Liu An; Harvest Moon Tea + the Importance of Learning the Process

There is so much magic within tea. There is so much more to it than its flavors and aromas. There is history, processing, location, and varietal. Becoming more intimate about tea rather than just deciphering what kind it is can lead to so much more appreciation and love for these Leaves.

Today my session began with Liu An, which came from Global Tea Hut. If you don’t know what GTH is, I suggest going to globalteahut.org right now and subscribing. They have a monthly subscription that sends out a Tea and Tao magazine along with Leaves. Very informational and inspiring. It’s also a wonderful gift and surprise each month.

For the March 2017 issue, we all received Liu An black tea called Golden Thread. Understanding and learning about the tea we drink is a huge part of appreciating its uniqueness and its place in the tea world.

This tea is rarely known, even for Chajin. It is from Anhui Province in China and originated in a small village in Qimen Country called Luxi. Full of ancestral history, Luxi Village is surrounded by five major rivers, and thus has rich trade routes. This small home of Liu An is peaceful and clean.

So, what makes Liu An…Liu An?

Like any tea, it is all about location, varietal/raw material, and processing. Liu An is made from the same raw material as Mao Feng green tea, but the second flush. It’s processing is similar to puerh, but it is NOT puerh! It is in a league of its own. It’s almost a green tea, but processed like black, meaning it is artificially fermented post-production.

Liu An takes about a year to make, which also makes this tea very exclusive, and labor intensive. Golden Thread is picked and rolled by hand, which is very rare in this modern world. This tea is picked just the right time (approximately around “Guyu”, end of April – beginning of May) and is from the Zhuye tree varietal. After its initial processing, it is refined (around “Bailu”, mid September), which begins gao huo (high firing)…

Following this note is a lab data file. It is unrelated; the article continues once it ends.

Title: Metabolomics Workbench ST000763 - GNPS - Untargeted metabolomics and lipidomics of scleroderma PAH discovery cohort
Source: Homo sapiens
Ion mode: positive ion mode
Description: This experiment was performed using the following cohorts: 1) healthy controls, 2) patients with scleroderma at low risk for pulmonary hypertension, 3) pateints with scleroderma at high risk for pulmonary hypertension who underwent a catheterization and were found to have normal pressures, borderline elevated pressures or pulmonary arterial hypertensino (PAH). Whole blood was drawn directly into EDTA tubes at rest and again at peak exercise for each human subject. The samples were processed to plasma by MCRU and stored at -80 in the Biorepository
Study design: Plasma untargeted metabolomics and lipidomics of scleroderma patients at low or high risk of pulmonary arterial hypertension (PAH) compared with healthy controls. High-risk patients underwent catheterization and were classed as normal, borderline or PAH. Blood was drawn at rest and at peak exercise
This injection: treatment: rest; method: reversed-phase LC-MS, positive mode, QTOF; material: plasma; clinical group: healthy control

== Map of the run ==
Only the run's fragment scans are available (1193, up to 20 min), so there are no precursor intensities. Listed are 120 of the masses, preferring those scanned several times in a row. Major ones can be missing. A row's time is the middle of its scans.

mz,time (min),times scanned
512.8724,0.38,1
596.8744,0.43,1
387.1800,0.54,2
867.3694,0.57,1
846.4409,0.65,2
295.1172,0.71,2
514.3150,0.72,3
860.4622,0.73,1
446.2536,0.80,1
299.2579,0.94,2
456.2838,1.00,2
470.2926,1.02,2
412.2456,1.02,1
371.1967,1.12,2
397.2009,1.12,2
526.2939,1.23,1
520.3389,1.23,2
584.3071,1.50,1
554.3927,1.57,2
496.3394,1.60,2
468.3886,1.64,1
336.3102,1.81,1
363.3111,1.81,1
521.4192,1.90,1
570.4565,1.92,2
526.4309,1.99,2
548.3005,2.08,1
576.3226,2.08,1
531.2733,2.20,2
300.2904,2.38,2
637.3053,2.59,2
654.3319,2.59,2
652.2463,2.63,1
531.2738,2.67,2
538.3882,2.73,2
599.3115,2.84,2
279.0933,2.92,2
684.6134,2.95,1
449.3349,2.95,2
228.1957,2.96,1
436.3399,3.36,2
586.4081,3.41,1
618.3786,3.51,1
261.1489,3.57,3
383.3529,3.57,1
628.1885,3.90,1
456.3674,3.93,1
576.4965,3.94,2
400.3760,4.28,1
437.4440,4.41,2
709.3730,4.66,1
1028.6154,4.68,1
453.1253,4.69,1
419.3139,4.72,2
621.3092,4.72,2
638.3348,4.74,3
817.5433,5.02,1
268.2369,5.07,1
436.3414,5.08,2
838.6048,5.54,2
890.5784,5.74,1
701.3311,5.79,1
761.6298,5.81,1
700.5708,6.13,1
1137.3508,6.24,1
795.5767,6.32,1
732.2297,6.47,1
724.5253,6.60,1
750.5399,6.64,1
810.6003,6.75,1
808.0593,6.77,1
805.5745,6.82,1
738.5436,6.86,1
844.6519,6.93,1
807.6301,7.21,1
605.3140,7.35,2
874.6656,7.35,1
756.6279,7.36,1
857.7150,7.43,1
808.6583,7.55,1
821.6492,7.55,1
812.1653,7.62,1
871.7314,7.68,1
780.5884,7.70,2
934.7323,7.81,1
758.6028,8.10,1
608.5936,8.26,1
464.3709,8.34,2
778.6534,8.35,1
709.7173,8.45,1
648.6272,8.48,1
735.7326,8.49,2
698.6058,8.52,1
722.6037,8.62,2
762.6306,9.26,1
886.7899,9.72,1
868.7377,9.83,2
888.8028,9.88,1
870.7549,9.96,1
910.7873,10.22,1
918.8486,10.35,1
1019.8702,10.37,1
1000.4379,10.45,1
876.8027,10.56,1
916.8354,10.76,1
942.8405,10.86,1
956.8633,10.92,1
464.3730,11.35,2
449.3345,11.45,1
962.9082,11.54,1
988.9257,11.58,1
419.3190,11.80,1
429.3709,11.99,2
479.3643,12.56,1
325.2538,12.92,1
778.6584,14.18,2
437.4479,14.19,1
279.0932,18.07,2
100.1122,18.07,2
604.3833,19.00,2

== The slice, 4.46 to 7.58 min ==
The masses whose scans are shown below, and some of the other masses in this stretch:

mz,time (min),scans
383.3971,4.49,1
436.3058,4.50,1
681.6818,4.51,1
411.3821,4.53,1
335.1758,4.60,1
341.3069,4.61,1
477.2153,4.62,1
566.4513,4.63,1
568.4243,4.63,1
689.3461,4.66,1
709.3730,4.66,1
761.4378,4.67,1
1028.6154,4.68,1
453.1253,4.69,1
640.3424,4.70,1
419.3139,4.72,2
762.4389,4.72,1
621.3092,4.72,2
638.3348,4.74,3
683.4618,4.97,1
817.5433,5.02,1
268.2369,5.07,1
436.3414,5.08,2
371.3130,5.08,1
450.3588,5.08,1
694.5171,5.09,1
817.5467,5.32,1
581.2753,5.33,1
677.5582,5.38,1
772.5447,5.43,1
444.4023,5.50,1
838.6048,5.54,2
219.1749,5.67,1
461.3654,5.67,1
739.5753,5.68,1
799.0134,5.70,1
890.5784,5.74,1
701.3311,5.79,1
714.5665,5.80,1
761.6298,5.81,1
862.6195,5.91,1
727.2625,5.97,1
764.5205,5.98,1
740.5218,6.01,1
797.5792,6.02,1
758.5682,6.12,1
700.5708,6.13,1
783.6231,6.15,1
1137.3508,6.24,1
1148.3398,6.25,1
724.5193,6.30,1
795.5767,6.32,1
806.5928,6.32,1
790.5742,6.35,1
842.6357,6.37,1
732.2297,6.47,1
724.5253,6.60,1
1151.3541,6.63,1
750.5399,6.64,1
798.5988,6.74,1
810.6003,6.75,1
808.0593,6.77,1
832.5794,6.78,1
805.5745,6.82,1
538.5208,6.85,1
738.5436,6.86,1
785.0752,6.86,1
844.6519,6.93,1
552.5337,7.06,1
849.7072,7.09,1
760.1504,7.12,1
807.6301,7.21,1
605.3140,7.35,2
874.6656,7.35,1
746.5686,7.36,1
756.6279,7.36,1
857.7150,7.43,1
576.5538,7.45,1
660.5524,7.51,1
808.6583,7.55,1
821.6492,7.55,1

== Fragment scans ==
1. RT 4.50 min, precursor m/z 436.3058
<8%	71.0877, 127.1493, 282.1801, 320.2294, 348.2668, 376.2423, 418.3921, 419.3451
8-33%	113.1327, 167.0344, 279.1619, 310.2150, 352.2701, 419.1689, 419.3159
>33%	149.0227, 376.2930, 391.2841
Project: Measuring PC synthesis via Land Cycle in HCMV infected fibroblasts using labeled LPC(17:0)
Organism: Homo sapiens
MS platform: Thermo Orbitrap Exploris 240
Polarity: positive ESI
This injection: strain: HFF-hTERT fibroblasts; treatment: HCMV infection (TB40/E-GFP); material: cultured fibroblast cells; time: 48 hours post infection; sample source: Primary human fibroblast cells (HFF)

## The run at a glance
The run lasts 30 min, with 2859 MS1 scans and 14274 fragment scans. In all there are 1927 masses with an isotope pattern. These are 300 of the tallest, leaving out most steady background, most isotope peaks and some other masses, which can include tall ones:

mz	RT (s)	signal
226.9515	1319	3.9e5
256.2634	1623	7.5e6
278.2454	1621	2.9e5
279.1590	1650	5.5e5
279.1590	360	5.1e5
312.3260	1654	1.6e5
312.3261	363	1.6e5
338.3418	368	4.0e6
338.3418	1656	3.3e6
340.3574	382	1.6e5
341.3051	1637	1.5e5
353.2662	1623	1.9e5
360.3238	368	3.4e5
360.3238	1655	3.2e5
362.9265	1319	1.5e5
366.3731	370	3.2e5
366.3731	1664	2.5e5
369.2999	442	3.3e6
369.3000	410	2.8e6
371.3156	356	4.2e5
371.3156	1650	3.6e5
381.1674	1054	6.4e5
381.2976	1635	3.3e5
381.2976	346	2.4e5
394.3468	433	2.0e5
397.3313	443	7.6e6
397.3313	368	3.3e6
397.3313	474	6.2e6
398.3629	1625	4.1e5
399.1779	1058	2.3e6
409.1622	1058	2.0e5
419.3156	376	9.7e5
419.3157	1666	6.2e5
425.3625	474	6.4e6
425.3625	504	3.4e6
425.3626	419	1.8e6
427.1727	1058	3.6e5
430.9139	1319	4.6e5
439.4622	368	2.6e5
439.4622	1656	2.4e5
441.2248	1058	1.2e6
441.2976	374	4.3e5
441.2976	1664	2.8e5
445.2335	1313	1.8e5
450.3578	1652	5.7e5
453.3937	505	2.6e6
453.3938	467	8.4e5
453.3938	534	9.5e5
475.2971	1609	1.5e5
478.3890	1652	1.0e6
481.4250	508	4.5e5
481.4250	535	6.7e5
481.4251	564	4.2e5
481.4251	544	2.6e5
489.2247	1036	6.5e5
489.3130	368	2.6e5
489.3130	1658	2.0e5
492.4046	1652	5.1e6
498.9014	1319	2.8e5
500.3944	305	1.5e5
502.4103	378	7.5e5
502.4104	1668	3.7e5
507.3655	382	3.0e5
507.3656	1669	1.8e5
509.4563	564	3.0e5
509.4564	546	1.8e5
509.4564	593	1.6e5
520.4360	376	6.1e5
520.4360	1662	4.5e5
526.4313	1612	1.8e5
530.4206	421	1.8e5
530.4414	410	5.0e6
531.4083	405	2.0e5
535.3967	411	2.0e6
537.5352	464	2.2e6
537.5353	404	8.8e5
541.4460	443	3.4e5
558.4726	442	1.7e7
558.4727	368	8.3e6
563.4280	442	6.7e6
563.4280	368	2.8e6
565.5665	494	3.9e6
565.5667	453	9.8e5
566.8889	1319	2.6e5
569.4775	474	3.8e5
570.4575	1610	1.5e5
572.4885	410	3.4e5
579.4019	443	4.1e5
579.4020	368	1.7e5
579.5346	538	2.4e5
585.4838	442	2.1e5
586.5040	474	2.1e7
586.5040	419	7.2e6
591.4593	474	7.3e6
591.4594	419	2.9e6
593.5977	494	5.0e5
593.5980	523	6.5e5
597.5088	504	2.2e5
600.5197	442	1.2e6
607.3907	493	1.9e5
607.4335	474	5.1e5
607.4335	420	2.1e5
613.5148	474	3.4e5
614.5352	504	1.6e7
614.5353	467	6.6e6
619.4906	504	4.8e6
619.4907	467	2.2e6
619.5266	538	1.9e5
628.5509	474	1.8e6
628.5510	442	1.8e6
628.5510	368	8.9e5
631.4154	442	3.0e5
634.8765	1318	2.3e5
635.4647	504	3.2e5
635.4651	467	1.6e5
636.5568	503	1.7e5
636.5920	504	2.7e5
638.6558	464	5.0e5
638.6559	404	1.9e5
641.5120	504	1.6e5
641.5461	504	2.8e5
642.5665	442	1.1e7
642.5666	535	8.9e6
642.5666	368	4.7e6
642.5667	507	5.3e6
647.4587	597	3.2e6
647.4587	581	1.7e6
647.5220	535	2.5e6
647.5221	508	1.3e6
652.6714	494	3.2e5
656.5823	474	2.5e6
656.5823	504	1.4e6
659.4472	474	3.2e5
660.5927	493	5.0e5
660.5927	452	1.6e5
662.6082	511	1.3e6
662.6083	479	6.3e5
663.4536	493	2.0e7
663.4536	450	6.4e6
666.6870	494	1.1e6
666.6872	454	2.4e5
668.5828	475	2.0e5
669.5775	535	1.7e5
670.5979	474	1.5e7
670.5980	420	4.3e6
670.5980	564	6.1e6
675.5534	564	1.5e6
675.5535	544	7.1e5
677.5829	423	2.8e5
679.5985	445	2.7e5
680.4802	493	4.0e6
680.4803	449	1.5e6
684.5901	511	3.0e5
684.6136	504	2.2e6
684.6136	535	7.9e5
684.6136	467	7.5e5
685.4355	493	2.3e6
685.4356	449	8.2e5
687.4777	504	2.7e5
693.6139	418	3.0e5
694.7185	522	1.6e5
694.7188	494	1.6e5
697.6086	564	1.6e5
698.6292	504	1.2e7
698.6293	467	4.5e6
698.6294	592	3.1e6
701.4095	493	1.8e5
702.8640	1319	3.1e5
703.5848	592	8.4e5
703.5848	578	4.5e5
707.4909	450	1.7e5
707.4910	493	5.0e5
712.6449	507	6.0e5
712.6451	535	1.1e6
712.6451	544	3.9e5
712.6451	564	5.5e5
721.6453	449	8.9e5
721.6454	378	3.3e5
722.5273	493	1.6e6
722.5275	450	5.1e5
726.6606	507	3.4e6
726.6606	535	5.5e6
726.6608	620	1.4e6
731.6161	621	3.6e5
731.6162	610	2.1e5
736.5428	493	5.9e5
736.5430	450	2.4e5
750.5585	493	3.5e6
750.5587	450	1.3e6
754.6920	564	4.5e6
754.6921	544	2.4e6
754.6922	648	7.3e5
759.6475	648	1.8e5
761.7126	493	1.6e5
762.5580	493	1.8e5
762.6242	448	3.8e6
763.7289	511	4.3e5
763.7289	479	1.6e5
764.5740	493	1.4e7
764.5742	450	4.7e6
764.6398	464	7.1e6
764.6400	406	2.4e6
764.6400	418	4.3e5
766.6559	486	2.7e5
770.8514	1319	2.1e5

After firing, this tea is left outside during the fullest moon of the year, the Harvest Moon, it is then they begin to “absorb the moisture of the “white dew” night”.

Using handmade bamboo baskets, they are packed into baskets. It is tradition to drink the tea with a piece of the basket that they were dried in. Which GTH was very thoughtful and kind to add to our tin this month.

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Global Tea hut was right indeed, these Leaves are magic! Filled with wisdom of the Harvest Moon and white dew, it has a lot to give. It’s very patient, and can fill you up with some good juju.

It’s cooling and Yin. Slightly astringent and sweet. When I took its initial sip, I immediately felt like I was by the sea, feeling the cool breeze that the water brings. It’s liquor is amber/redish color. Thick, strong, yet very delicate.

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I have not tried it with the bamboo yet, for I want to wait for Robert to experience it together. I love my solo sessions, but it’s also very special trying a tea for the first time with someone.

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Taking the time to brew and learn about our tea is just as important as drinking it, I believe anyways. Tea is so much more than a beverage. It’s a lifestyle, and to be a tea lover, it means being in love with tea. My love of tea expands with my knowledge, because learning about the processing, history, etc makes me understand what makes this tea so special. Without learning about Liu An and its uniqueness in terroir and processing, I don’t think I’d appreciate it as much.

Yes it’s absolutely delicious and pleasant, but just drinking a tasty hot drink isn’t enough for me. As my journey intensifies, so does my deep deep desire to become completely drunk in what tea truly is. It’s history is just as important as its flavor. Without knowing where it comes from and how meticulous the processing it is, it’s just a bowl with wilted leaves.

Sure, I could never think of tea that way, nor have I ever, but because of this knowledge, my appreciation has completely transformed into a thirst that the liquor itself isn’t the only part of the brew. For example, knowing how long Liu An takes to make, along with how Golden Thread is picked and rolled by hand is unique indeed, and is not commonly done in the tea world. Knowing that anything made by hand makes it that more special, doesn’t it?

Tea has shaped my life into more appreciation for simple things, and also, more desire to learn about where I get pretty much, everything. Food, my teaware, art….this is essentially returning to the roots of true wabi sabi. Mindlessly getting things, especially tea, could be detrimental to appreciation along with many other global factors, sustainability being one of them.

I enjoy getting my tea that is rich in history, along with knowing where it comes from, who grew it, and how they did it rather than getting my tea from some miscellaneous place that does not give me any information about it. Seems rather heartless…

Brewing a true cup or bowl of tea means getting only the best leaves that takes skill, knowledge, and unique terroir to create. These are the leaves that will truly change your life.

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